By Jeff Keeling
Daniel Boone High School running standouts Adam Barnard and James Garst have a friendship built on miles of training together – thousands of miles – and success on the track and the course. Lots and lots of success.
The seniors who recently led Boone to a state cross country championship reckon they’ve run close to 10,000 miles since becoming freshman teammates, becoming close friends in the process. That’s nearly enough distance to take them to Portland, Ore. and back twice, and Portland is precisely where they and their teammates head next weekend, all expenses paid, for the NikeCross Nationals.
Barnard, who won the state meet Nov. 1 in Nashville, took first in 14:44 at Saturday’s Nike regional qualifier in Cary, N.C., where Boone’s team ran as the Washington County Ridge Runners. With the best teams 11 states had to offer, they placed second (see related story below) to secure a spot competing with the nation’s best high school runners at Portland’s Glendoveer Golf Course (start time is 2:35 p.m. local time). High school cross country races are 5,000 meters, or 3.1 miles, so Barnard’s pace was a personal-best 4:44 per mile Saturday.
Boone coaches Len Jeffers and Ray Jones say Barnard and Garst, the team’s only seniors, have led the way in creating a team culture that should outlast them and leave Boone, a three-time state champion, competing at a high level for years to come.
“It goes with more than advice and words, it goes with the example that these two have set, and people seeing they’re success and what they’ve done to get there,” said Jeffers, who ran on Boone’s first state championship team in 1981. “Others want to follow.”
Sitting in the team’s cramped, cinder block locker room after a day-before-Thanksgiving team workout, recent Georgetown signee Barnard spoke of the bond he and Garst have developed over the years.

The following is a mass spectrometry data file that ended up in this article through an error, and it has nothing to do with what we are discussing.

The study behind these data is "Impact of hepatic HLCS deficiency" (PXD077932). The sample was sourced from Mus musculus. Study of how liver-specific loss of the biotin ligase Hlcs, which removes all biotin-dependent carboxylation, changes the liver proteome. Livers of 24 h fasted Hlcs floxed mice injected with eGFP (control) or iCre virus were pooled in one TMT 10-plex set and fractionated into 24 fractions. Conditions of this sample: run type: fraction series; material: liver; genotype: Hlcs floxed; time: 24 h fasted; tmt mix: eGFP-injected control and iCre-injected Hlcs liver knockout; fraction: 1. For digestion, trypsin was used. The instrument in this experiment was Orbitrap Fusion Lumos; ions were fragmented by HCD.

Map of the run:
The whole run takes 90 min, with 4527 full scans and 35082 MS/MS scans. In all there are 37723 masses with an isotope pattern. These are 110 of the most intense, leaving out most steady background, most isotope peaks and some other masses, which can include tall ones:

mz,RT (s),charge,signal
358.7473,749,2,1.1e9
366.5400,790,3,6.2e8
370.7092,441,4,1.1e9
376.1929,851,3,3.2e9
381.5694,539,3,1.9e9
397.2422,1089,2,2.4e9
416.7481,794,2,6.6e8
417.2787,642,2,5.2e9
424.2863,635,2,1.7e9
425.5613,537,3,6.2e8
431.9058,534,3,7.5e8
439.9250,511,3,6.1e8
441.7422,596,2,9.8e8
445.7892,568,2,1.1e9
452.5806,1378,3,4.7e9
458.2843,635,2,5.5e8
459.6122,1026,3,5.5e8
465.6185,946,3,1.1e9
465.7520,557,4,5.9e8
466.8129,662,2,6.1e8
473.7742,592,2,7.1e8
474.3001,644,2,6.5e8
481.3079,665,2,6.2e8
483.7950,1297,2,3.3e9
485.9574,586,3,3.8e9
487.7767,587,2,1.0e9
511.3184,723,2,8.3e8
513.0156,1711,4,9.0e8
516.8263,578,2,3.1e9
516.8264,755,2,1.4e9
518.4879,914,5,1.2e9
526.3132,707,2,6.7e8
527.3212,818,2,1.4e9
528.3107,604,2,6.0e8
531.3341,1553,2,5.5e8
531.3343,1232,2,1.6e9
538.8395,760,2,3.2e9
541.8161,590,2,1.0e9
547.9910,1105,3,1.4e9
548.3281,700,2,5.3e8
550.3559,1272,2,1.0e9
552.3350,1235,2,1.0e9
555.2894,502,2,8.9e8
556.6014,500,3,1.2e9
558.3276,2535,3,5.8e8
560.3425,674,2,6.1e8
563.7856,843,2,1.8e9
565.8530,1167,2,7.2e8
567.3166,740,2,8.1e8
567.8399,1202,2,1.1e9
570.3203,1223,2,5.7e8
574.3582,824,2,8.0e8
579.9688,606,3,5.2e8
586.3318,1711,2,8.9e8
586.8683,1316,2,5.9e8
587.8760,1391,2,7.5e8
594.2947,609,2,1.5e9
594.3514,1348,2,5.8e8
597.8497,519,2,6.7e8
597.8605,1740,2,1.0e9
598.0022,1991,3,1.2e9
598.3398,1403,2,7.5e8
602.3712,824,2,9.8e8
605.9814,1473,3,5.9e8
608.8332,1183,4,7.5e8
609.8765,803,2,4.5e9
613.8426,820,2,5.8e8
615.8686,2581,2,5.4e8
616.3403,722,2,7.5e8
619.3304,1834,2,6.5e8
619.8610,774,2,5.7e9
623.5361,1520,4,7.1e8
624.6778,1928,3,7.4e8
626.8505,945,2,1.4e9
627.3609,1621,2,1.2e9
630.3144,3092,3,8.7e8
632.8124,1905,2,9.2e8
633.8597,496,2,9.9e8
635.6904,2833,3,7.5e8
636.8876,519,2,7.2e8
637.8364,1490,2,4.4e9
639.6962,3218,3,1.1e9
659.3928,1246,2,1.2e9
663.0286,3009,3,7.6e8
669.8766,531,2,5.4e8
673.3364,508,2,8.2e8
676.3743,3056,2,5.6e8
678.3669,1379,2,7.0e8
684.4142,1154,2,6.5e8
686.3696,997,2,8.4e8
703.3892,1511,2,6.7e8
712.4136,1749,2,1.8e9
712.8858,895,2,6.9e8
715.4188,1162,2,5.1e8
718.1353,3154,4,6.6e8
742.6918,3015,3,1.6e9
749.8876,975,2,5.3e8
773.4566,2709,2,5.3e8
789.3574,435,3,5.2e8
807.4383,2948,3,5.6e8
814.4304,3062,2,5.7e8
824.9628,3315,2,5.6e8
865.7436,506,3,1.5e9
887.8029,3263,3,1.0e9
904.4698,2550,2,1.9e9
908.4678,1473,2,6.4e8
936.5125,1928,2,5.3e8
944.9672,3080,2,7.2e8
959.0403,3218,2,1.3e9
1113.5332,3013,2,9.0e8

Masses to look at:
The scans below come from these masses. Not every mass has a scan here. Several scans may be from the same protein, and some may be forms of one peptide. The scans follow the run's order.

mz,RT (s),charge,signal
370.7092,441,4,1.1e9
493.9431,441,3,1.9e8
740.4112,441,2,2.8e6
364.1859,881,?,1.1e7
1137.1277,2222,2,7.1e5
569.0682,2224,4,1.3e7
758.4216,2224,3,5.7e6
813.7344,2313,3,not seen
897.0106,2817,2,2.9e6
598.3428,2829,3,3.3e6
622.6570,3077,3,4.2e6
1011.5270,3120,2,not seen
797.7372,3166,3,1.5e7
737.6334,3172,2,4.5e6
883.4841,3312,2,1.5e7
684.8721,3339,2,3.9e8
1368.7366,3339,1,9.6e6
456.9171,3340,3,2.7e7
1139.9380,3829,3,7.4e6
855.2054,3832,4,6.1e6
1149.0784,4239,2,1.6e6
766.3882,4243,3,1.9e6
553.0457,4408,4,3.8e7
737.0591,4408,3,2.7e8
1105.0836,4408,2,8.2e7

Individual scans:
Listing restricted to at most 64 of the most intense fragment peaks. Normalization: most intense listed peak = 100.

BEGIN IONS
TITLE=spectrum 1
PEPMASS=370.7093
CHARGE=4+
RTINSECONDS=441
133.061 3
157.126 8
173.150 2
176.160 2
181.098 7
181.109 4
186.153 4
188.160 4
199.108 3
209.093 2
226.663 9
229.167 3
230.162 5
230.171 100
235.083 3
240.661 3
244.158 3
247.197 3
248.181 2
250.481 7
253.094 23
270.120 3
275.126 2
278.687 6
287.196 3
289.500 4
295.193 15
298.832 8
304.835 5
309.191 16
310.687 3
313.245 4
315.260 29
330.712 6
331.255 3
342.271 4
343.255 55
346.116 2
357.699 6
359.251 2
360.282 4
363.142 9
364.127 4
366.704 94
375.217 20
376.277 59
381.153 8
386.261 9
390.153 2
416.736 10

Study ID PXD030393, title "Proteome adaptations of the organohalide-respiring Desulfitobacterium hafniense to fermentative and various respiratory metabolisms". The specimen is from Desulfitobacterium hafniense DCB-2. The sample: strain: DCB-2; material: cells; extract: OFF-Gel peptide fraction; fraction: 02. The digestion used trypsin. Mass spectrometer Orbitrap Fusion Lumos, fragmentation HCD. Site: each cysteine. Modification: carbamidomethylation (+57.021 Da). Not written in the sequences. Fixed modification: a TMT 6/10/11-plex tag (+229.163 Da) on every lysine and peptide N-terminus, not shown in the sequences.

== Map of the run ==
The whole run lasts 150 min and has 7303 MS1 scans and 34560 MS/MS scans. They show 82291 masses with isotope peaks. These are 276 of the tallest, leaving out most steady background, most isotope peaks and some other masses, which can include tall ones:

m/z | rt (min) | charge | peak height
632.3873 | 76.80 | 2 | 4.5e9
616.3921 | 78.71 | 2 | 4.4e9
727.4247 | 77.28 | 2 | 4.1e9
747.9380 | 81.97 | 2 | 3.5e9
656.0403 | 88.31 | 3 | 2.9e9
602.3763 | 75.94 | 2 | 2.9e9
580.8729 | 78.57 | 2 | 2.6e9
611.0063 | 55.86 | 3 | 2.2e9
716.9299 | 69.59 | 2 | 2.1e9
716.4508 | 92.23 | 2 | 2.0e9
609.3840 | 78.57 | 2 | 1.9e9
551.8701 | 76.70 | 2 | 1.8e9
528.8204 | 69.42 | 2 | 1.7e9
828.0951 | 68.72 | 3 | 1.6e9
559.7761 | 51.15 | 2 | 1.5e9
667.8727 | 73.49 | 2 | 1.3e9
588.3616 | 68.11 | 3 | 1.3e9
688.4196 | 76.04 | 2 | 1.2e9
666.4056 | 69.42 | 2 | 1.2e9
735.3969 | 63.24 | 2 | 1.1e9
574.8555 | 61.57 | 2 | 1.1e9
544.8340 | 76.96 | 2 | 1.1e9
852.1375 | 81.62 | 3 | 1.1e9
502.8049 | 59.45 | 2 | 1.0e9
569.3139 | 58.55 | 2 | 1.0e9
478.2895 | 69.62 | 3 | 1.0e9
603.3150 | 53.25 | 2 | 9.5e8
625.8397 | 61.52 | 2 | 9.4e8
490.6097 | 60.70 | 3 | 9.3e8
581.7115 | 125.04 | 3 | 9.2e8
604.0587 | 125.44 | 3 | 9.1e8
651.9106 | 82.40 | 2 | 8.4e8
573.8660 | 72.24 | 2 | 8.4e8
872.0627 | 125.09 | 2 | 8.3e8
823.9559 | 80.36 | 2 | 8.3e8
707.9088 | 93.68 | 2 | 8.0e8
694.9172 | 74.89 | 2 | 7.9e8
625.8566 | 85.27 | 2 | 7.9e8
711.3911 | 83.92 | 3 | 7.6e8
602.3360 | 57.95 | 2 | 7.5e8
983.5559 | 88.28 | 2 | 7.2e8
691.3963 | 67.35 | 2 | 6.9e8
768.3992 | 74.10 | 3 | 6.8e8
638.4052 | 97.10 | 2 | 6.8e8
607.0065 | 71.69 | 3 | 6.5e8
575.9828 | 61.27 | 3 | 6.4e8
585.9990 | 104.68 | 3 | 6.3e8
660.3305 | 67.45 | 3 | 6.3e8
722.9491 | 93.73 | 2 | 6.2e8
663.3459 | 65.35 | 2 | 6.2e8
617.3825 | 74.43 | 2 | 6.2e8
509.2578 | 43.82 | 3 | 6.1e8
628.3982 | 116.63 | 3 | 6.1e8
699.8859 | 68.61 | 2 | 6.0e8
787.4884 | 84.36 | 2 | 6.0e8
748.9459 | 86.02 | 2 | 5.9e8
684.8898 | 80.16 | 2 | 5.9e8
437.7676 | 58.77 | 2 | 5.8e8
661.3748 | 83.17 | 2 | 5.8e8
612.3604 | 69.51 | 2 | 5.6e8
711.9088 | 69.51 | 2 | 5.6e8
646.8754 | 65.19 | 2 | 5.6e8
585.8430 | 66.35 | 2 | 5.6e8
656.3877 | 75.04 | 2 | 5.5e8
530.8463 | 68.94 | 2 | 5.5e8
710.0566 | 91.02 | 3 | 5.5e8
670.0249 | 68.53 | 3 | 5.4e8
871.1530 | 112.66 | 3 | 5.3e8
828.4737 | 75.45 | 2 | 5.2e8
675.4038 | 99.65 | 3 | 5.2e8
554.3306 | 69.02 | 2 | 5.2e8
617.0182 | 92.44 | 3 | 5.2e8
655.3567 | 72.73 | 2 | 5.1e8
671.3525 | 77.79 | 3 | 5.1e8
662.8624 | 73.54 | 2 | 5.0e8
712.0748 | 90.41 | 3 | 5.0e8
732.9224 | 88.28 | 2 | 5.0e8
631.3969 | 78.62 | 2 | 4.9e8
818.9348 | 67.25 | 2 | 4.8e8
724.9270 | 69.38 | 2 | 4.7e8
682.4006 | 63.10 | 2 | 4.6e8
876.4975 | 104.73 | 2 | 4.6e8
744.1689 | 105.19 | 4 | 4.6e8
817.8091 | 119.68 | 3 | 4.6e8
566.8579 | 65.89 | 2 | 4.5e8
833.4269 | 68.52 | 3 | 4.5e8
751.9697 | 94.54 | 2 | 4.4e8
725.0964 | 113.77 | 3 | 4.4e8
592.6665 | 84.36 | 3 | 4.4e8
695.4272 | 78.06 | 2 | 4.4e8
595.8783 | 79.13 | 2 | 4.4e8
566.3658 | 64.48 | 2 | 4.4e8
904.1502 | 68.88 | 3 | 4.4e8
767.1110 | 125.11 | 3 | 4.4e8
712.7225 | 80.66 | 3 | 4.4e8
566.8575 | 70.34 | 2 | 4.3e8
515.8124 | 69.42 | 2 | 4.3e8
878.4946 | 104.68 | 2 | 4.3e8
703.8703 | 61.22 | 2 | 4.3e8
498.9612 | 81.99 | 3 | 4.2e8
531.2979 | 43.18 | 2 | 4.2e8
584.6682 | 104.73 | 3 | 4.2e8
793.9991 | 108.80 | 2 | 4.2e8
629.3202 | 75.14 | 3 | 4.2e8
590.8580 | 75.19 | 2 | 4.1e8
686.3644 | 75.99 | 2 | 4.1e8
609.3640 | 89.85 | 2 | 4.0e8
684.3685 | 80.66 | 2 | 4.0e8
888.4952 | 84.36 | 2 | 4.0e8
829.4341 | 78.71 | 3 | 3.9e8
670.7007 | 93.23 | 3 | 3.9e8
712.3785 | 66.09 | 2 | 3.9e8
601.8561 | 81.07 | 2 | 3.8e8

“You’re sometimes out for an hour, an hour-and-a-half on the road. You really get to know someone in a run, because all there is to do is just talk. It’s just you, the road and your partner.”
Barnard is a talkative towhead with a middle distance runner’s frame: 5 feet, 10 inches tall and 130 pounds. He won the state 1,600 meter title last spring, and Nov. 1, he was seven seconds ahead of team runner-up Brentwood’s top runner, Brodey Hasty, and Garst, who finished third less than a second behind Hasty. He plans to study sports management at Georgetown.
Garst, quiet with dark hair, is built more like the soccer player he was before focusing exclusively on running. At 5-7, 135 pounds even after a season of running, he’s built more for the longer-distance events that aren’t run in high school.
Garst, who said he and Barnard “run with each other probably 350 days a year,” is talking with coaches and recruiters at East Tennessee State and Western Carolina universities, among others. He plans to become a nurse.
“I’ve taken all the pre-nursing classes you can take here (at Boone) and enjoyed them all,” Garst said. “I really like the teachers and loved getting into the basics of it. Anatomy and physiology was probably the favorite class I took.”
The road to the running life